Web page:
Google’s Music Store Offers Extended Song Preview, Music Download And Cloud Storage. Will it Succeed Against iTunes?


The buzz around Google’s yet to be launched music store is getting stronger. A new article in the magazine (Billboard magazine) reveals a lot more about this venture from Google. Most interesting is perhaps the fact that unlike many other services that failed to stand up to the might of iTunes, Google’s store can actually challenge Apple’s legendary music marketplace.

For starters, you should know that Google is not offering anything radically different from the iTunes model. But their store will be run entirely from the browser and moreover, there will also be an option of a cloud storage locker for a nominal yearly fee. From this any music you have bought can be streamed to any browser anytime, for no additional charges.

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It has also been revealed that there will be key social elements in the Google store. You will be able to share playlists with friends and this makes the ‘one free play’ option even more interesting. Plus it is a good guess that Google’s upcoming social network project will also play a role in this.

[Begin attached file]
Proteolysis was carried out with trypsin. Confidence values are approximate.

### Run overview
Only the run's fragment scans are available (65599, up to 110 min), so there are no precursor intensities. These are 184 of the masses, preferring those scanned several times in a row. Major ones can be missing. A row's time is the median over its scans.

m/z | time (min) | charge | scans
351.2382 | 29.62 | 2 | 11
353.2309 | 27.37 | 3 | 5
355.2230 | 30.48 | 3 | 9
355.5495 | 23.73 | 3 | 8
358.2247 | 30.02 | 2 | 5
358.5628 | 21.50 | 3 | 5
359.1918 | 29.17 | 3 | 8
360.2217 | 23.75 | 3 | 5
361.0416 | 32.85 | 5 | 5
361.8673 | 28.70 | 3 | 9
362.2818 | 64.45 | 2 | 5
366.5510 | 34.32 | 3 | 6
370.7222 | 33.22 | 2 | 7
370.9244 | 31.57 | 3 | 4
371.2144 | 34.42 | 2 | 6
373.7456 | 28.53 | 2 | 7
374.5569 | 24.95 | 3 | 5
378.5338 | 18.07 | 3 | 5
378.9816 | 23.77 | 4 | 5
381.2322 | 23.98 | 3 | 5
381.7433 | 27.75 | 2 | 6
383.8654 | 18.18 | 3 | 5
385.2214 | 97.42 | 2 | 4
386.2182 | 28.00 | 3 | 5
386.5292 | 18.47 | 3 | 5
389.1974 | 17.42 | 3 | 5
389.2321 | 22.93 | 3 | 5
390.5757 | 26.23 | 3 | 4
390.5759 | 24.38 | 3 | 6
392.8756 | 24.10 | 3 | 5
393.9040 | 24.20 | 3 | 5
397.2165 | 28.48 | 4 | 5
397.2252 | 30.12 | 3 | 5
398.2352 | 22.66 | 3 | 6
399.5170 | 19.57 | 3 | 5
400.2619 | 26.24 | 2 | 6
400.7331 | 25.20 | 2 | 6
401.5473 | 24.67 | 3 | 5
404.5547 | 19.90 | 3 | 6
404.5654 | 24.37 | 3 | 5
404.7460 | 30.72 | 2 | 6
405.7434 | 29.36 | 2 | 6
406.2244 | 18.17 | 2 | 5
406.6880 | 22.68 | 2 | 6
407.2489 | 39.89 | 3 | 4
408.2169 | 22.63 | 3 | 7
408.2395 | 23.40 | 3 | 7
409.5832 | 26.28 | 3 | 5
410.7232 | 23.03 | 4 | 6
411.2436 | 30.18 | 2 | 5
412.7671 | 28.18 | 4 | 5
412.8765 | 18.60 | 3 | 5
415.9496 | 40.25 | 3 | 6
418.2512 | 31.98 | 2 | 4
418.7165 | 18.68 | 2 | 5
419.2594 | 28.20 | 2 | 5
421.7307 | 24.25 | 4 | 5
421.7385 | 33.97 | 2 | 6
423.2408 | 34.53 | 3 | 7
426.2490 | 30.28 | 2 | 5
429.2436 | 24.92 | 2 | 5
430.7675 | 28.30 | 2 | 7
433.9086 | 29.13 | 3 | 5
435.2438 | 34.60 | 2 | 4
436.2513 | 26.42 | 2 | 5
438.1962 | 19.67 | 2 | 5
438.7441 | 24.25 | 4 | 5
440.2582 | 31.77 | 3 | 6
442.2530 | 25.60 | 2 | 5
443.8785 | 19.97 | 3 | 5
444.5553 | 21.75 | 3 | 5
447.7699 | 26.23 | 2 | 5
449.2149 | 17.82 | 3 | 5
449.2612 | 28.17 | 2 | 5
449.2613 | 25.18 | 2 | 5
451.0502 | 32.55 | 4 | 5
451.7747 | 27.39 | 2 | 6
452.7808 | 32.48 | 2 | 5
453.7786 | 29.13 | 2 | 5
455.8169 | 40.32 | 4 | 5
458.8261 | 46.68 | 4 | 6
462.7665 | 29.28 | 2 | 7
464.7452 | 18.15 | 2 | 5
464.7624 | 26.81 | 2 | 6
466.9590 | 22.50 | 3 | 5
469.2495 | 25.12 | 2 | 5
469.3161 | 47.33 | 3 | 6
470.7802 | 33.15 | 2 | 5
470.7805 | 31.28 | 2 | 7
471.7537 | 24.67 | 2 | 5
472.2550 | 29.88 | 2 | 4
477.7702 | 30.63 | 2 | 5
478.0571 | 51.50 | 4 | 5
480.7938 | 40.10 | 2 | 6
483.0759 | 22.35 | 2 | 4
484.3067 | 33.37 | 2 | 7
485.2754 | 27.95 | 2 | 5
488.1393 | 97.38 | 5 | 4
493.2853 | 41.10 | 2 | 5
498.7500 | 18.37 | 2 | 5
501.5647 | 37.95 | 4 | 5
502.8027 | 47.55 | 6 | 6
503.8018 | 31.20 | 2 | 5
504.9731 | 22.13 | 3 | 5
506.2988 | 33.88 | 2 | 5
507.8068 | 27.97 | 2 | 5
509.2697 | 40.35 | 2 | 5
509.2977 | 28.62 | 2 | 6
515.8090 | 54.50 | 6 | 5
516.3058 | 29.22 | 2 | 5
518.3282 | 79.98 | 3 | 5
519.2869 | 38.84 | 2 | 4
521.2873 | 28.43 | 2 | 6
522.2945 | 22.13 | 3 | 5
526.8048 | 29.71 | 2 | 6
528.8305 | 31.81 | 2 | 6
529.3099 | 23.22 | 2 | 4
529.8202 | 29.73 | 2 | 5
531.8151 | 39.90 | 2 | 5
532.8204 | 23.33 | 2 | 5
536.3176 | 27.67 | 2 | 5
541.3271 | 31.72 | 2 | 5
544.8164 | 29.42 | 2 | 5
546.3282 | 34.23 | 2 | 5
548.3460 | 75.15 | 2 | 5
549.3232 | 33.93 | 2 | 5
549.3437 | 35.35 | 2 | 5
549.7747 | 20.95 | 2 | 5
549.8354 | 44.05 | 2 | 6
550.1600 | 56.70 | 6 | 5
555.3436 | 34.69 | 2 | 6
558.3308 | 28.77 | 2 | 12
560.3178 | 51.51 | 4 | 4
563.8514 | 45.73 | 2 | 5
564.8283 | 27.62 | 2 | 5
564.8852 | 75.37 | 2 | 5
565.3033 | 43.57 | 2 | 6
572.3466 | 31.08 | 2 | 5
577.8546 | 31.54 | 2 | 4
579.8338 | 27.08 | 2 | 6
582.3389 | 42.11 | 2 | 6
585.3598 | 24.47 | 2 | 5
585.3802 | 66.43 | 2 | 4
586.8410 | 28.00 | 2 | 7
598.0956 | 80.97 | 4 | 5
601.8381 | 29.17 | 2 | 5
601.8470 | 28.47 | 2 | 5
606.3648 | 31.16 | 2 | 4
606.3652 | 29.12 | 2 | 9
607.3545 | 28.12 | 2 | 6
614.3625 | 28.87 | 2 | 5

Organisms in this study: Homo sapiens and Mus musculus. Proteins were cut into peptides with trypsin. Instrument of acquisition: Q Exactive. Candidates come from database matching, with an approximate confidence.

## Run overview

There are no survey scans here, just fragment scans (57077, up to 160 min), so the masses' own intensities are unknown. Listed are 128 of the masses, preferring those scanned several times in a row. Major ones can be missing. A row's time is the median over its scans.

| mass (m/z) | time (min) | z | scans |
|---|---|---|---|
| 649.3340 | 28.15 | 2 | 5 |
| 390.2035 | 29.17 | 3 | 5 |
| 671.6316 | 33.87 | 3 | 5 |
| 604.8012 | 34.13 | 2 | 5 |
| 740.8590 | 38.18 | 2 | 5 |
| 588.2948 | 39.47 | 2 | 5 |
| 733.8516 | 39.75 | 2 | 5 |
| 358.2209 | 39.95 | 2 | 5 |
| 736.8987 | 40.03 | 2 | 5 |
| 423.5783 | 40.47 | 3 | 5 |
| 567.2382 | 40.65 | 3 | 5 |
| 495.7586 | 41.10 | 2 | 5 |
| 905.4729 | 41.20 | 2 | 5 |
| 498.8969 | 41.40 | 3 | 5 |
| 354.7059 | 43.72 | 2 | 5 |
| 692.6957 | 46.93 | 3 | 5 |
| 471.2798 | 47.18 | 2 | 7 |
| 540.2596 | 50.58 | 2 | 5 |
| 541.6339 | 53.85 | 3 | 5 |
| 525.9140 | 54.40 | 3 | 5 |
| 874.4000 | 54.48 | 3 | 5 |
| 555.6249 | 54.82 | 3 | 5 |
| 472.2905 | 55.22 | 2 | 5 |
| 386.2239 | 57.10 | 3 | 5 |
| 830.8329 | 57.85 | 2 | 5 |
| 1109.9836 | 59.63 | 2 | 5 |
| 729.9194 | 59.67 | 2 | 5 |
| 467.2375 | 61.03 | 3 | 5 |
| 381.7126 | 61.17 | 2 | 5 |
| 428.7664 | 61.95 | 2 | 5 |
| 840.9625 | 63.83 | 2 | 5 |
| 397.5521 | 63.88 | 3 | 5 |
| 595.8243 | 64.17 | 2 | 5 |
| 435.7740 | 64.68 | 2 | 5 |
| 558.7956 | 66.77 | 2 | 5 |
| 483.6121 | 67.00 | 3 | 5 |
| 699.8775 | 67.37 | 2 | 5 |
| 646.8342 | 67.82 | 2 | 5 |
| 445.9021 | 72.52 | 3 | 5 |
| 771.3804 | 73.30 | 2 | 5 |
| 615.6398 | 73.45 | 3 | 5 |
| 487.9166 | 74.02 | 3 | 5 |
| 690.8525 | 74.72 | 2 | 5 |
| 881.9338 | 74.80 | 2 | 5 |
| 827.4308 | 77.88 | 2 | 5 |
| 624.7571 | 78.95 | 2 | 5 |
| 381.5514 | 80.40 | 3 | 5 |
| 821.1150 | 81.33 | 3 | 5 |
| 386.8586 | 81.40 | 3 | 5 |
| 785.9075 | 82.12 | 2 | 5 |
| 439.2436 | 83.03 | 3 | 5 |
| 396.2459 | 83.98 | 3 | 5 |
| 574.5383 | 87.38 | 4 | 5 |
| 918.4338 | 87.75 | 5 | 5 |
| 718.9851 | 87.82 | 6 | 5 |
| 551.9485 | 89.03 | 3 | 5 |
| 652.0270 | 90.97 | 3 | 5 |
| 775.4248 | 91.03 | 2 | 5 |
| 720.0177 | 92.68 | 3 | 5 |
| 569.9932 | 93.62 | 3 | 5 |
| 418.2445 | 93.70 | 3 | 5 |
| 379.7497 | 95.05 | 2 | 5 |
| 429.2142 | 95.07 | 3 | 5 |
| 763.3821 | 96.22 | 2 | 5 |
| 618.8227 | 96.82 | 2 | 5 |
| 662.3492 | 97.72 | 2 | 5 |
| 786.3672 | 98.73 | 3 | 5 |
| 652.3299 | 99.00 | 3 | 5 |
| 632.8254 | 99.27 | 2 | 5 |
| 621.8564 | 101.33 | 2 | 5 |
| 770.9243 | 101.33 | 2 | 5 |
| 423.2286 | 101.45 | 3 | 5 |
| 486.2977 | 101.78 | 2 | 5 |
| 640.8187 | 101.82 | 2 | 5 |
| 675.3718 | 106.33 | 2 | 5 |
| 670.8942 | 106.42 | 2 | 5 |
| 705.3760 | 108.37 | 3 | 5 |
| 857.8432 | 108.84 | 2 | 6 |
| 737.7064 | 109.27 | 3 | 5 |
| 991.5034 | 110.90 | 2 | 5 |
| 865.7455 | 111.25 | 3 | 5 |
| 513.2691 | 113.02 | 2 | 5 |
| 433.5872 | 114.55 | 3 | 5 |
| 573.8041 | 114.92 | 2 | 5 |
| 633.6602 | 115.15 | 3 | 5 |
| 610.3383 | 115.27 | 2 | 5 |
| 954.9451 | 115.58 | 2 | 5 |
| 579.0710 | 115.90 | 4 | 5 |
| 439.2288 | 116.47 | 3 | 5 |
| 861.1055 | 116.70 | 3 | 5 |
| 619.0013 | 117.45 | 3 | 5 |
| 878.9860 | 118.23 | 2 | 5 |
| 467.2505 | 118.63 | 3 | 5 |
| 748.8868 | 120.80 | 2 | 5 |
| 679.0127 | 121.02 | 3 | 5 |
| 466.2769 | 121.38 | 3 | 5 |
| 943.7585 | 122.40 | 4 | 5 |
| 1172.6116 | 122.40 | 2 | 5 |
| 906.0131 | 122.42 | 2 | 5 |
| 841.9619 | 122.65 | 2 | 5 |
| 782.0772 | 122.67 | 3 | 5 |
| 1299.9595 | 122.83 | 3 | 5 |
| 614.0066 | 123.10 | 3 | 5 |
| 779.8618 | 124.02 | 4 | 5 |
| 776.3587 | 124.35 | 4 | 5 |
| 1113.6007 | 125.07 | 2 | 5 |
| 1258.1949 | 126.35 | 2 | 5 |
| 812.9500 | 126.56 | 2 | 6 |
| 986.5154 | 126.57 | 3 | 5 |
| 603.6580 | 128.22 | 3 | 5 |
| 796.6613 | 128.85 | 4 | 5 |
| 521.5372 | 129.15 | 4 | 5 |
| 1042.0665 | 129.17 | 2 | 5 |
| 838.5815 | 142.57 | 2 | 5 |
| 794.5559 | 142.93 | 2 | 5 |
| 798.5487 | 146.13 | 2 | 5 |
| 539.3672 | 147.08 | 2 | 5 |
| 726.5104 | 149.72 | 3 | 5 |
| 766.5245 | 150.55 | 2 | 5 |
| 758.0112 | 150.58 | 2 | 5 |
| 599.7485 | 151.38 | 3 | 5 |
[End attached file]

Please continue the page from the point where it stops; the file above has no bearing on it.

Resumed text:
Google Music Vs. iTunes

Music may also be downloaded to mobile apps for offline access. But perhaps in a pretty audacious move, Google aims to provide ‘one free play’ of a song to all users. Apple iTunes allows only 30 second clips to be played, which will also be the case with the Google store after you have listened to the song once. iTunes may be extending the preview clipping limit, but a full play option is nowhere in its plans.

So it does seem like the music store has enough in its locker to succeed, doesn’t it? But despite the fact that iTunes has not yet utilized the cloud, be very sure that it will still be the online music store to beat!

After all iTunes has been so successful because of a number of devices (i-devices to be precise) and the strong agreements with most major music labels. How is Google planning to emulate that?

It has been stated that Google’s service will scan your hard drive for any music (not just legally purchased stuff) and put it online for sharing with others. What will the labels have to say if this is true?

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